IFI16 has been reported to act as immune sensor for viral DNAs triggering IFN production by a cGAS- and STING-dependent mechanism [13,14,23,32]. Experiments in HEK293T cells naturally lacking endogenous STING expression revealed that IFI16 inhibits HIV-1 independently of interferon induction [31,33]. Consistent with this, expression of all four human PYHIN proteins alone or together with HIV-1 in HEK293T cells did not result in significant type I IFN induction (Fig 2). In contrast, IFN expression was induced when STING was transiently expressed or after infection with Sendai virus (SeV) activating innate immune responses in a STING-independent manner. Notably, IFI16, PYHIN1 and MNDA all significantly boosted IFN production in the presence of STING, while AIM2 had no enhancing effect (Fig 2). Thus, similarly to IFI16 [14,31], PYHIN-1 and MNDA restrict HIV-1 independently of IFN induction by suppressing proviral transcription but may also promote STING-dependent IFN responses.
HEK293T cells were transfected with the indicated PYHIN protein and/or STING expression vectors and the proviral HIV-1 NL4-3 IRES-eGFP construct, or infected with Sendai virus (SeV). 40 hours later, supernatants were harvested and used to stimulate HL116 IFN-reporter cells in triplicates. After 8 hours, luciferase expression in the HL116 cells was determined. Shown are mean values from three independent experiments ± SD. P-values indicate differences between IFN production detected in the presence and absence of the indicated PYHIN proteins; * p <0.05, ** p <0.01, *** p <0.001. The right panel shows an IFNα standard curve for comparison.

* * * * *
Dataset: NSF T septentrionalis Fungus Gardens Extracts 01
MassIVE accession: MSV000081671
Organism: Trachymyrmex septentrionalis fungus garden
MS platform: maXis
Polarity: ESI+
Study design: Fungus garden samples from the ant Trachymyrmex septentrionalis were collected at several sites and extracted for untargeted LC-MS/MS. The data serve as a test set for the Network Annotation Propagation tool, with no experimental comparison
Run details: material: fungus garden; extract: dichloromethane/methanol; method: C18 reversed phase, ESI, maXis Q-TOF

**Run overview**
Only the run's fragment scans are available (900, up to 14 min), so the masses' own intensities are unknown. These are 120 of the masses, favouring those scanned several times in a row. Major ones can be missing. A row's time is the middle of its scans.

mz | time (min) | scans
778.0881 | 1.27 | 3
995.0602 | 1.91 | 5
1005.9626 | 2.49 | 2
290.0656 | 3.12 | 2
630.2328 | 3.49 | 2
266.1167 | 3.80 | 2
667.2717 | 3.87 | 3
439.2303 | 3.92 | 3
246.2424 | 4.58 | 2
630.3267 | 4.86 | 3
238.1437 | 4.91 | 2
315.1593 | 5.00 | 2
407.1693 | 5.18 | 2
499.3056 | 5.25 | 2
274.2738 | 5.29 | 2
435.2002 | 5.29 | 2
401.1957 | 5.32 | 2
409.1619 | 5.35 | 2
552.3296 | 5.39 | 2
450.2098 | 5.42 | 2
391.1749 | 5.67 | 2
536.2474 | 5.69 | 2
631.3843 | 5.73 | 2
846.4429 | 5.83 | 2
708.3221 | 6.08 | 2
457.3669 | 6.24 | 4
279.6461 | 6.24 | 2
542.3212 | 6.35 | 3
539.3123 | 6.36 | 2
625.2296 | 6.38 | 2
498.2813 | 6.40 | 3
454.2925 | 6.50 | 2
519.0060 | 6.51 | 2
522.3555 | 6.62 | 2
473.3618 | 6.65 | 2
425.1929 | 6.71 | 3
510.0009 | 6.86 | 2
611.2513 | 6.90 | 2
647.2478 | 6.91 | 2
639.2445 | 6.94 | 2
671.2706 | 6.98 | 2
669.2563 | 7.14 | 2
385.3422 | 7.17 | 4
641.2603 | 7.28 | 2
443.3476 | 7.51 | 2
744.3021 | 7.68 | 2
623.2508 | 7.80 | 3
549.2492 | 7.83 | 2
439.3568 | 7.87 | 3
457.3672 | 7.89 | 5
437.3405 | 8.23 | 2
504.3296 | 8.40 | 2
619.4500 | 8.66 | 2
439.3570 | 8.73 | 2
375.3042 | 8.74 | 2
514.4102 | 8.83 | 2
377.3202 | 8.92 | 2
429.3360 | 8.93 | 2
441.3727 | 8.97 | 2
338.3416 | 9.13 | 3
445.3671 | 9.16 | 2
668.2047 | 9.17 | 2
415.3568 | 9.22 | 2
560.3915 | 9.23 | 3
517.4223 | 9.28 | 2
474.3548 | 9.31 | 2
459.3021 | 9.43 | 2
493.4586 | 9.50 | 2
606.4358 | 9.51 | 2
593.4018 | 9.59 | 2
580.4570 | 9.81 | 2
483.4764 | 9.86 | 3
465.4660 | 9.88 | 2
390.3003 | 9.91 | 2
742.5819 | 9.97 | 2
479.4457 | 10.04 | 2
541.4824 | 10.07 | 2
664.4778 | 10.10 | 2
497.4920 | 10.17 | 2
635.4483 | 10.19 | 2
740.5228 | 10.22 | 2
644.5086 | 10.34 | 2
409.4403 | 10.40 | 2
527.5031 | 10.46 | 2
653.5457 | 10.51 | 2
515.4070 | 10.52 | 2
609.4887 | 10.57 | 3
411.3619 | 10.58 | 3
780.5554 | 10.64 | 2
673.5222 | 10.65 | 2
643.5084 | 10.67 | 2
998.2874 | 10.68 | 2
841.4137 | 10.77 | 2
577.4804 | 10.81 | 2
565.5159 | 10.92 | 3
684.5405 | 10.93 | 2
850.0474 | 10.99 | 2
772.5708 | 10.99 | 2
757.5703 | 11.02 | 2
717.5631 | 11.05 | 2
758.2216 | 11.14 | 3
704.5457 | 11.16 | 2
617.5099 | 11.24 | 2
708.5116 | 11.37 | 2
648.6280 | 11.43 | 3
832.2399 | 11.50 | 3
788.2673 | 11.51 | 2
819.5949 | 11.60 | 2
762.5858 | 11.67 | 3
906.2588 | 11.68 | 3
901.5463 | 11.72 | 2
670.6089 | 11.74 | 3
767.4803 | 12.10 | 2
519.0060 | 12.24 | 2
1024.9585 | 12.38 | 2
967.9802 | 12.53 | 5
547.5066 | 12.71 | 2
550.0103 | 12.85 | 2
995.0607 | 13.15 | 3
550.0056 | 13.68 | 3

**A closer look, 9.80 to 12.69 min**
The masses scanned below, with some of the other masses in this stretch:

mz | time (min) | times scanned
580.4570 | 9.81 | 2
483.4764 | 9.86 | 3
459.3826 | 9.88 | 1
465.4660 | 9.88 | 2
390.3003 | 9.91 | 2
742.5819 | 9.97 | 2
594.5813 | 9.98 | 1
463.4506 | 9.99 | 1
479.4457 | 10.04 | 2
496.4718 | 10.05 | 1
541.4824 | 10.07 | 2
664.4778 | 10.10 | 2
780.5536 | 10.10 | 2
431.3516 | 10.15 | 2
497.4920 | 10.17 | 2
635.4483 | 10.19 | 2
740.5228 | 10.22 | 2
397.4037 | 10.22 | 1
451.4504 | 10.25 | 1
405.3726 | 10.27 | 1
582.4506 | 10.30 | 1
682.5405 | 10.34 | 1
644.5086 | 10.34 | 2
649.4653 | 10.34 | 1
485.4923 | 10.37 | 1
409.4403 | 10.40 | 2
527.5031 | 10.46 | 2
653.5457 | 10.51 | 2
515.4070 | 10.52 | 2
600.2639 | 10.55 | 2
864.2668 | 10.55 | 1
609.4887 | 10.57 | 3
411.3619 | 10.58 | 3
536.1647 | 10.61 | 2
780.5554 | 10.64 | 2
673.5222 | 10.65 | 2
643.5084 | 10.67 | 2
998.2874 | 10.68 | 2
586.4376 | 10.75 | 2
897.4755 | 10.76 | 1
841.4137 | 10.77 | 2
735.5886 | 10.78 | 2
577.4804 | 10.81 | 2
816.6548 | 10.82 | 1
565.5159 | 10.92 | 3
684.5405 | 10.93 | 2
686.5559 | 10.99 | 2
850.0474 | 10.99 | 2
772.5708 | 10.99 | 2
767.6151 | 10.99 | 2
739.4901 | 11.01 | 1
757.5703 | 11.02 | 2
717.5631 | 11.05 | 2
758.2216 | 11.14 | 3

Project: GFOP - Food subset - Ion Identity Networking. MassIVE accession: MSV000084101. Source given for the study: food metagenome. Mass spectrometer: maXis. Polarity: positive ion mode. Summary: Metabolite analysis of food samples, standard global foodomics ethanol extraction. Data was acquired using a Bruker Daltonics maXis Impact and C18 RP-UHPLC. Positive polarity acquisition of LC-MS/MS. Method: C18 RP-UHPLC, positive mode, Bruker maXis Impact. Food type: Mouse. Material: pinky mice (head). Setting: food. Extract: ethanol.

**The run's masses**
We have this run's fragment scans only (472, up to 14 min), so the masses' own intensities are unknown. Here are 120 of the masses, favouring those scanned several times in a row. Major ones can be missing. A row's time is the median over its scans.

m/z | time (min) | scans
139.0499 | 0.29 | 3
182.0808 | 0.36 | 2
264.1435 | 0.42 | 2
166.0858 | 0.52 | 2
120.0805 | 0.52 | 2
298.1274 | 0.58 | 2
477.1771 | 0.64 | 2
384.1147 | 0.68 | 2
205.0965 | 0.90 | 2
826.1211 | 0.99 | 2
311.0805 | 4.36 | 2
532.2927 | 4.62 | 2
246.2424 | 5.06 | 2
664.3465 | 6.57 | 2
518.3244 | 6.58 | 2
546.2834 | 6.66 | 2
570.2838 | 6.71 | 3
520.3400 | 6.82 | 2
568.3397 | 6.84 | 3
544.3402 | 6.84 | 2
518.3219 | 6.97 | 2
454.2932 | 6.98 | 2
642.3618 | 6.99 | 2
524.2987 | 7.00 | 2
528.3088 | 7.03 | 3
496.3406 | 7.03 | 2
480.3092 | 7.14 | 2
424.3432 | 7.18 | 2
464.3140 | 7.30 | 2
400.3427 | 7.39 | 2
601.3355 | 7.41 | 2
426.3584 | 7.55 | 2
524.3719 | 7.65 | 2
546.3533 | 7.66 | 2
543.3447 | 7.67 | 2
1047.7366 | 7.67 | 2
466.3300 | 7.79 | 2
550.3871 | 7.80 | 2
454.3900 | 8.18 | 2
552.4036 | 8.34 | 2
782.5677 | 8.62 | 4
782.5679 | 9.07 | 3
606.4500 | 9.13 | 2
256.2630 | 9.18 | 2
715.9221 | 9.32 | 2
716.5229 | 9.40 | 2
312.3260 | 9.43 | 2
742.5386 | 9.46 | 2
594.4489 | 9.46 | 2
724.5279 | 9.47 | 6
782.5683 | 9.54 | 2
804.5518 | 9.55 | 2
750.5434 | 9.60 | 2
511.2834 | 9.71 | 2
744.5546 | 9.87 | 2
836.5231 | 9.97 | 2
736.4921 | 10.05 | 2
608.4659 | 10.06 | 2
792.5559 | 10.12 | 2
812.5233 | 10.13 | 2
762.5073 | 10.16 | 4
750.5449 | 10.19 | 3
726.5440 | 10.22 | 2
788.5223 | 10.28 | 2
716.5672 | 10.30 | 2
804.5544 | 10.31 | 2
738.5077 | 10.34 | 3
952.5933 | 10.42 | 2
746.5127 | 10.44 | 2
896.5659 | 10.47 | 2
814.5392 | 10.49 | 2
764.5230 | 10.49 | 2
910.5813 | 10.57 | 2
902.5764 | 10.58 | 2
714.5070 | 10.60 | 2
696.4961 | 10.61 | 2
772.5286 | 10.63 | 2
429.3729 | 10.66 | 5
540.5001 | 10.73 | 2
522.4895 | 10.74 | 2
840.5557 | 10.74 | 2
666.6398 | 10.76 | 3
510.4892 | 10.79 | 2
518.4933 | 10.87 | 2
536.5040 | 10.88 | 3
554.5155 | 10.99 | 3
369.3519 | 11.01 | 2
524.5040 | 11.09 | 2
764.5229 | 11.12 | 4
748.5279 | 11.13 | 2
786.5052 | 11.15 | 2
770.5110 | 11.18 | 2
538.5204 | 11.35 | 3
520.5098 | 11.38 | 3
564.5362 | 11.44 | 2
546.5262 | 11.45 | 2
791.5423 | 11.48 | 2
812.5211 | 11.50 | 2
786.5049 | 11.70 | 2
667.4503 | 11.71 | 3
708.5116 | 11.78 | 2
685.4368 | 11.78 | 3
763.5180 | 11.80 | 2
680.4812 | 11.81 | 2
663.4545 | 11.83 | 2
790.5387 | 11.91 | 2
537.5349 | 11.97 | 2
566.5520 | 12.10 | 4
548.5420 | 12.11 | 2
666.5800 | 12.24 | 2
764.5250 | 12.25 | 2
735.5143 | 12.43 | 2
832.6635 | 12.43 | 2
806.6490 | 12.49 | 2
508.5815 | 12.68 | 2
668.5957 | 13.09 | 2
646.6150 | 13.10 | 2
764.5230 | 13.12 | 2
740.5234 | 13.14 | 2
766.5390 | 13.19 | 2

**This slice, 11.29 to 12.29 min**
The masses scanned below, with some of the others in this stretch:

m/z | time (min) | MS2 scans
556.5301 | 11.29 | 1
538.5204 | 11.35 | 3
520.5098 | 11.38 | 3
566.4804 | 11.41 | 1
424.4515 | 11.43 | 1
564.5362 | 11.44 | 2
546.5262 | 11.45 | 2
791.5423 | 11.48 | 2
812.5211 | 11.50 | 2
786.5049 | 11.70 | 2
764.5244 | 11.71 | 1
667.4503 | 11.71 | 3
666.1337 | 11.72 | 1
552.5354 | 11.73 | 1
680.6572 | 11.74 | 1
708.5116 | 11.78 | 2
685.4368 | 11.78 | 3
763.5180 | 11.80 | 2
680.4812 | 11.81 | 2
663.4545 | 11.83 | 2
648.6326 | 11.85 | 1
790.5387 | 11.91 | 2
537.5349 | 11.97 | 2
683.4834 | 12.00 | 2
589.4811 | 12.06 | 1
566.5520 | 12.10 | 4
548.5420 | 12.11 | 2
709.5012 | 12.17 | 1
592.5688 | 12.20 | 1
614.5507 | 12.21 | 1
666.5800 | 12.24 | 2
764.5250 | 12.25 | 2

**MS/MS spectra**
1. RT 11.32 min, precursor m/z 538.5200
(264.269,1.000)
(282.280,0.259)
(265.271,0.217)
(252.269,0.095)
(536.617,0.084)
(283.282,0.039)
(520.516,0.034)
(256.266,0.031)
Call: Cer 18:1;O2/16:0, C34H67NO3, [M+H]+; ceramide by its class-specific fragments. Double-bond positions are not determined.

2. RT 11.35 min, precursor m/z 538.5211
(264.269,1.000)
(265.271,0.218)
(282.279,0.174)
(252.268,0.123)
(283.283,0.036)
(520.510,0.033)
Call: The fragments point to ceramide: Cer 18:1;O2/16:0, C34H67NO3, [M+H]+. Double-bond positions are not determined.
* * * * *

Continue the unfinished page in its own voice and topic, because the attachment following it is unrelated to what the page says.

Human PYHIN proteins restrict HIV-1 in primary macrophages
IFI16 is expressed in primary HIV-1 target cells and its knock-down in macrophages increased infectious virus production . To assess the possible relevance of other human PYHIN proteins in HIV-1 replication, we examined PYHIN1, MNDA and AIM2 expression in human CD4+ T cells and monocyte-derived macrophages (MDM) treated with various stimuli. In agreement with our previous study , three isoforms of IFI16 were detected and moderately induced by type I IFNs in CD4+ T cells and MDM (Figs 3A and S2A). Three isoforms of PYHIN1 (α, β and γ) were readily detectable in MDM but none of them was further upregulated by IFNs. In comparison, the α isoform was absent, and only low levels of the β and γ forms of PYHIN1 were detectable in unstimulated CD4+ T cells. However, the β form of PYHIN1 was induced by stimulation with anti-CD3/CD28 beads mimicking stimulation by antigen-presenting cells but not by IL-2 or IFNs (Figs 3A and S2A). As expected from published data , MNDA was detected in macrophages but not in T cells and significantly induced by IFN- α but not by IFN-γ (Figs 3A and S2A). AIM2 is expressed in both T cells and (at higher levels) MDM but was not further inducible by IFN treatment.